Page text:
Brims (d. 1733)

As the forceful ruler of the Creek town of Coweta, on the Chattahoochee River fifteen miles south of Columbus, Brims was the first of a line of strong Lower Creek leaders during the eighteenth century and set the standard for their diplomatic policy of neutrality. His stance of regular interaction with all European empires—Spanish, French, and British—earned him mixed evaluations among foreigners and natives, who applauded his clever schemes or condemned his crafty fluctuations.
His date of birth and the place of his birth and death remain unknown, but Brims operated in Georgia during the early eighteenth century. He filled the positions of mico (ruler) and warrior for the town of Coweta, and his multiple skills gained him the title emperor. He began a powerful lineage, including Chigelli (brother), Malatchi (son), and Togulki (grandson), all of whom upheld his political strategy, and he was probably uncle to Mary Musgrove, although her exact claims of kinship are unclear.
Brims's greatest moments occurred during the Yamasee War of 1715 and the subsequent decade. Brims originally supported the Yamasee, who were distantly related to the Creeks, in their quest for revenge for abuses by South Carolinians. When circumstances changed, Brims began talks with several European and Indian nations to determine the best course of action for Coweta. He eventually negotiated peace and trading privileges with the British, but he remained open to the possibility of future opportunities elsewhere and refused to pledge unconditional support to Charleston, South Carolina. Brims spent the decade of the 1720s establishing this neutral attitude and earning a reputation as a shrewd bargainer who always acted in the interests of his fellow Lower Creeks.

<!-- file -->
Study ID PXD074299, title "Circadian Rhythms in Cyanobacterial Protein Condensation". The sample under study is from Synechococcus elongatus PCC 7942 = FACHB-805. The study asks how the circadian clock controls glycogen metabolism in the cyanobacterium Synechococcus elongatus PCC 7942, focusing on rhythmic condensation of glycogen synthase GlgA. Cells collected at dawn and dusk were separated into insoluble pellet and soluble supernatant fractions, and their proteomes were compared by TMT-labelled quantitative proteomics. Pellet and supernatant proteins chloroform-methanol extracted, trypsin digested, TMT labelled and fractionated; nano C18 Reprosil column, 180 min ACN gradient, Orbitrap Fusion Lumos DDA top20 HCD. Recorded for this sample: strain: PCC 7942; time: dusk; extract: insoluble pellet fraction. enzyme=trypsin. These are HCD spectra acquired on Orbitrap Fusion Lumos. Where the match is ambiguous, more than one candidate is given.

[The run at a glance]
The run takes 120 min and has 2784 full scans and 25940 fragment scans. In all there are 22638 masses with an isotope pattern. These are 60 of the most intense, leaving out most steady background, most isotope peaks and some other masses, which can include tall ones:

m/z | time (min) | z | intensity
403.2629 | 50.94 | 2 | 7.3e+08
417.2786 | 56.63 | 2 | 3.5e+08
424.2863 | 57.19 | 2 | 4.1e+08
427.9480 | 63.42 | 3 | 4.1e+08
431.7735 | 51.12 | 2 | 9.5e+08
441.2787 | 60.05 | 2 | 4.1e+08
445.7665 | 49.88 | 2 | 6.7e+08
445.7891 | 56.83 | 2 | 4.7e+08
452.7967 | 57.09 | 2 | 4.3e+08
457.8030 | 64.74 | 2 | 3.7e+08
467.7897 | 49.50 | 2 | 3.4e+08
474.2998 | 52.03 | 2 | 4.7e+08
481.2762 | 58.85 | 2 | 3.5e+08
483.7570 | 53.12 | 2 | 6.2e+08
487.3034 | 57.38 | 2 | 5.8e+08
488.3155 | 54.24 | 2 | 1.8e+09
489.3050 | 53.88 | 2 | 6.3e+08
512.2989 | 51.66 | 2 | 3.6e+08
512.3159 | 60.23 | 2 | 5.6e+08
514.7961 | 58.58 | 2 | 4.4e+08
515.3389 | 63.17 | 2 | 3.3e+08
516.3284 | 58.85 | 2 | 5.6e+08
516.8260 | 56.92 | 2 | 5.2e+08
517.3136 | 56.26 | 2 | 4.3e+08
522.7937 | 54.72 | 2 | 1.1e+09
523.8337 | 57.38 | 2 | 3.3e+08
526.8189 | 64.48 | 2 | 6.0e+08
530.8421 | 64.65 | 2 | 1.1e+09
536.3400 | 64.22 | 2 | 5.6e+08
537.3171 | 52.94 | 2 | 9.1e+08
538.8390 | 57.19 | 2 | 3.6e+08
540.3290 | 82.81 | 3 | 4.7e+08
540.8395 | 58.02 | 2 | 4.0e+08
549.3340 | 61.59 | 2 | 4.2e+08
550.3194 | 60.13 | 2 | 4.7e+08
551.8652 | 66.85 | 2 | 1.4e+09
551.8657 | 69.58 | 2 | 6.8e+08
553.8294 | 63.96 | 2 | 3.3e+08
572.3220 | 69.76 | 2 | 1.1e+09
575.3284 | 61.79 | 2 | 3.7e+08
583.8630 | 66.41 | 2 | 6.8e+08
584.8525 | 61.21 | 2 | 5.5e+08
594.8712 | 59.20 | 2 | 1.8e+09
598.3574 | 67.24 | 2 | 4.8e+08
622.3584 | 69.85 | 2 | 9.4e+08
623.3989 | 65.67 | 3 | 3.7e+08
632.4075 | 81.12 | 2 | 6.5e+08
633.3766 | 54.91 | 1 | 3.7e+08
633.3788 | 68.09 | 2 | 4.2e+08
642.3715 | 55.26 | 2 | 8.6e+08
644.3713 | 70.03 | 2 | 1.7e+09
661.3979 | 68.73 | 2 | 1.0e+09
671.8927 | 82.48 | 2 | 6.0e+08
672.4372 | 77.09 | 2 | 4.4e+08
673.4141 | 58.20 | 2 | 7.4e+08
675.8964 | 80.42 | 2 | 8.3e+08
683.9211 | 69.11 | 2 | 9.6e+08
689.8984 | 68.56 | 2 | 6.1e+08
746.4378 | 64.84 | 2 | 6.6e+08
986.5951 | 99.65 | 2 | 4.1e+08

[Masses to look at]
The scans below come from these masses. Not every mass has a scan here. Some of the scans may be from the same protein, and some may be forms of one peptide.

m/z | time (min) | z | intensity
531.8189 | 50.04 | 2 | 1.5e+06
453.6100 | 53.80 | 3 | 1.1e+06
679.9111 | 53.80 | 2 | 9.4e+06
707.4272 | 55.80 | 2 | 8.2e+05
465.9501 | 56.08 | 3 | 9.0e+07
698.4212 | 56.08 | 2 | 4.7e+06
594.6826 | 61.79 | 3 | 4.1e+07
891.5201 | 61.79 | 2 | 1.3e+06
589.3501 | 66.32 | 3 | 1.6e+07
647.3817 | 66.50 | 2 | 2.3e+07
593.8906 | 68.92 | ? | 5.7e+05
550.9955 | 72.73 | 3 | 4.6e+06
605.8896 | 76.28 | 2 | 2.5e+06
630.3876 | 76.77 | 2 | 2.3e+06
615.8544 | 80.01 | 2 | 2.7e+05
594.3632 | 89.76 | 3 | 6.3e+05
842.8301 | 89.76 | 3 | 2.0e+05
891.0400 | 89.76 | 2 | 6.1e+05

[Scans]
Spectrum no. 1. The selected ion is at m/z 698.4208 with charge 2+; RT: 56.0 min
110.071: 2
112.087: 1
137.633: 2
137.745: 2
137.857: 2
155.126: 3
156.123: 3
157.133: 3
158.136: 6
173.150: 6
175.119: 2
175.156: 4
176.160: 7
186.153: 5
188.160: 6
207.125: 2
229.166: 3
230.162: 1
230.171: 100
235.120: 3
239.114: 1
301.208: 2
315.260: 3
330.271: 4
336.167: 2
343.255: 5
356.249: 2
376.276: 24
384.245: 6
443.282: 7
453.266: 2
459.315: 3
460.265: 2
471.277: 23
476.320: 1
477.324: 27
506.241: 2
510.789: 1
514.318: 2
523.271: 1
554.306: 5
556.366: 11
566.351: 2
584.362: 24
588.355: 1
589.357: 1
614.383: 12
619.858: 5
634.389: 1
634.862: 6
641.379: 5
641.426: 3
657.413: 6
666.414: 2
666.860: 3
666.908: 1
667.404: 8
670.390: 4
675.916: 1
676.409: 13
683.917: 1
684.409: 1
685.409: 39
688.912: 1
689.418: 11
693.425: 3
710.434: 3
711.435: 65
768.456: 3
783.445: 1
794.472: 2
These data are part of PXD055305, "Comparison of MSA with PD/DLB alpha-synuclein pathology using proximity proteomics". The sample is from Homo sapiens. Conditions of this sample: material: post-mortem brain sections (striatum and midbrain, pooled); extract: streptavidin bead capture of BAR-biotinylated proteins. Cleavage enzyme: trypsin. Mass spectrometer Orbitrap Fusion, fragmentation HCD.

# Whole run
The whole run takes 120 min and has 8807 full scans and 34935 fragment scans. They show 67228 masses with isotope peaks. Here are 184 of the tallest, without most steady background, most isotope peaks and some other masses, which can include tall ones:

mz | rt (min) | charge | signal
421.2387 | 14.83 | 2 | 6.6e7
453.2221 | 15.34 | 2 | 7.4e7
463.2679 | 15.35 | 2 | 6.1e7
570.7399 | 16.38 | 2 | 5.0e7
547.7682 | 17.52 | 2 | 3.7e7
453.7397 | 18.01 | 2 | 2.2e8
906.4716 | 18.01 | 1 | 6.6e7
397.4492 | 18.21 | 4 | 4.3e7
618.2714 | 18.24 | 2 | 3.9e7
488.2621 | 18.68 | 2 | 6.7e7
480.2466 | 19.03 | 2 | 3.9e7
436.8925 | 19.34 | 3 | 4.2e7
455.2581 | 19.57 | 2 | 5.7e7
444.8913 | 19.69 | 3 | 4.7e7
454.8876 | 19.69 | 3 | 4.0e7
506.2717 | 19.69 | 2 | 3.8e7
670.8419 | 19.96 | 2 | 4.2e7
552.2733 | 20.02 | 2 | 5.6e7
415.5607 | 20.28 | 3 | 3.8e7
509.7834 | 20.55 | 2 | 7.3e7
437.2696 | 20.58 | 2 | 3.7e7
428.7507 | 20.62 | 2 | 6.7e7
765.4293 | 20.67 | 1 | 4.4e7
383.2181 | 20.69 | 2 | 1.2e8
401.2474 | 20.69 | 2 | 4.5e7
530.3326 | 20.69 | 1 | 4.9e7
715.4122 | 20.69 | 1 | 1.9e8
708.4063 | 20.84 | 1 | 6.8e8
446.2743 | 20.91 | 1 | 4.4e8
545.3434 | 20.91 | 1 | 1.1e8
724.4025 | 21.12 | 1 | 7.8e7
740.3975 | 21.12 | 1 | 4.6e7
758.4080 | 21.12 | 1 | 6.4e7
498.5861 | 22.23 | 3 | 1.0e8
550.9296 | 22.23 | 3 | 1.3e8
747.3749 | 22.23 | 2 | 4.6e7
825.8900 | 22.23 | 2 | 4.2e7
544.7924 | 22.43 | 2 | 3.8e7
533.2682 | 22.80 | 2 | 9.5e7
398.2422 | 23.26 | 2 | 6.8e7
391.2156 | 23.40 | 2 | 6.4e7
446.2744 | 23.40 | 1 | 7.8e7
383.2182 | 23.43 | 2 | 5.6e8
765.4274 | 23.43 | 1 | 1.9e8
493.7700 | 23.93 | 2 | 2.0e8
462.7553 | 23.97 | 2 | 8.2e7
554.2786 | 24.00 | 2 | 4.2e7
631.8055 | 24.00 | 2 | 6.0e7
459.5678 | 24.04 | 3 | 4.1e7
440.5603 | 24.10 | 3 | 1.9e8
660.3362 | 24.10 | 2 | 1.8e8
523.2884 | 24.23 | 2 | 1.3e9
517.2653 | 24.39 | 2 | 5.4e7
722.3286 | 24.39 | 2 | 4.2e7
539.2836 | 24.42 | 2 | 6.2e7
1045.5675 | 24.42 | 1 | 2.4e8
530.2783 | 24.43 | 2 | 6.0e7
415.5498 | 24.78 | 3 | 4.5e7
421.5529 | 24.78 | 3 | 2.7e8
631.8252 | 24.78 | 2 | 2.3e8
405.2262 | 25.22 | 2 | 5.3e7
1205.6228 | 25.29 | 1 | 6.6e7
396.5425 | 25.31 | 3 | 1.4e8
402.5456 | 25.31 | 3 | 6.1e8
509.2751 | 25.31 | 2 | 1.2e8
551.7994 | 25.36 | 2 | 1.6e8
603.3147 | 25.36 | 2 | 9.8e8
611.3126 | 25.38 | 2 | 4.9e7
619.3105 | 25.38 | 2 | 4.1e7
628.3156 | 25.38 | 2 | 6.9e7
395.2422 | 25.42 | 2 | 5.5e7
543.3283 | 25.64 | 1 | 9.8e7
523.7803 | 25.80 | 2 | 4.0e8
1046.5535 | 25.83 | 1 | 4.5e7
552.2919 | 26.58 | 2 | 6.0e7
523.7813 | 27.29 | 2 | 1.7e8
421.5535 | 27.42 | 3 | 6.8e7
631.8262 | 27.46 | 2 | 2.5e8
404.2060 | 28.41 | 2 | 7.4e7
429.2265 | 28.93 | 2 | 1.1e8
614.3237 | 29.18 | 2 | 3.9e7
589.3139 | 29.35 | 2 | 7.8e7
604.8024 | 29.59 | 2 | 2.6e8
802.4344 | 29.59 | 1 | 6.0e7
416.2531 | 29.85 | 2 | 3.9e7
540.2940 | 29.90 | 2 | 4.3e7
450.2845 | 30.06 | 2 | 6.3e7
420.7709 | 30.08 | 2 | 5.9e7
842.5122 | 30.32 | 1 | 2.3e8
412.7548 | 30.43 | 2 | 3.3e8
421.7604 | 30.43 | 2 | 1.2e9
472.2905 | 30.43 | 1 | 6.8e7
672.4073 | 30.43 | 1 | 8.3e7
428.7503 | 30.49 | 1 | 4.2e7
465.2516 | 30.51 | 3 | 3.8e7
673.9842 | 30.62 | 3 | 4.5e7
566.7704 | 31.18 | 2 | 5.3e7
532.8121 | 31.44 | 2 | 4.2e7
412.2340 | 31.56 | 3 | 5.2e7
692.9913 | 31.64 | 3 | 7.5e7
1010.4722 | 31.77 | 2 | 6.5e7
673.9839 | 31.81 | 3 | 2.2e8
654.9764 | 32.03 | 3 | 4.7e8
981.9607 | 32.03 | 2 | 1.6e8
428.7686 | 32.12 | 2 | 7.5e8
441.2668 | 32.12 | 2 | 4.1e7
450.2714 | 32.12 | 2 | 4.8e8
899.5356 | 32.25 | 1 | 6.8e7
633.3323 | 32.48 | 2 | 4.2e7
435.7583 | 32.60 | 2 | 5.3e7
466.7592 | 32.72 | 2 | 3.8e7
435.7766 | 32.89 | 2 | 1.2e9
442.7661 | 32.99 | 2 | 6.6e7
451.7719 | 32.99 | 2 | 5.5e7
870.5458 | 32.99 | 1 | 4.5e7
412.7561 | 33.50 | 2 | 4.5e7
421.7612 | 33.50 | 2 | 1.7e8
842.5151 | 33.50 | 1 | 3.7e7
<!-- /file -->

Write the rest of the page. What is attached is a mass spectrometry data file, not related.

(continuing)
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Further Reading
David H. Corkran, The Creek Frontier, 1540-1783 (Norman: University of Oklahoma Press, 1967).

Walter Harris, Here the Creeks Sat Down (Macon, Ga.: J. W. Burke, 1958).
Cite This Article
Sweet, Julie A. "Brims (d. 1733)." New Georgia Encyclopedia. 07 March 2013. Web. 24 January 2017.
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Courtesy of Hargrett Rare Book and Manuscript Library, University of Georgia Libraries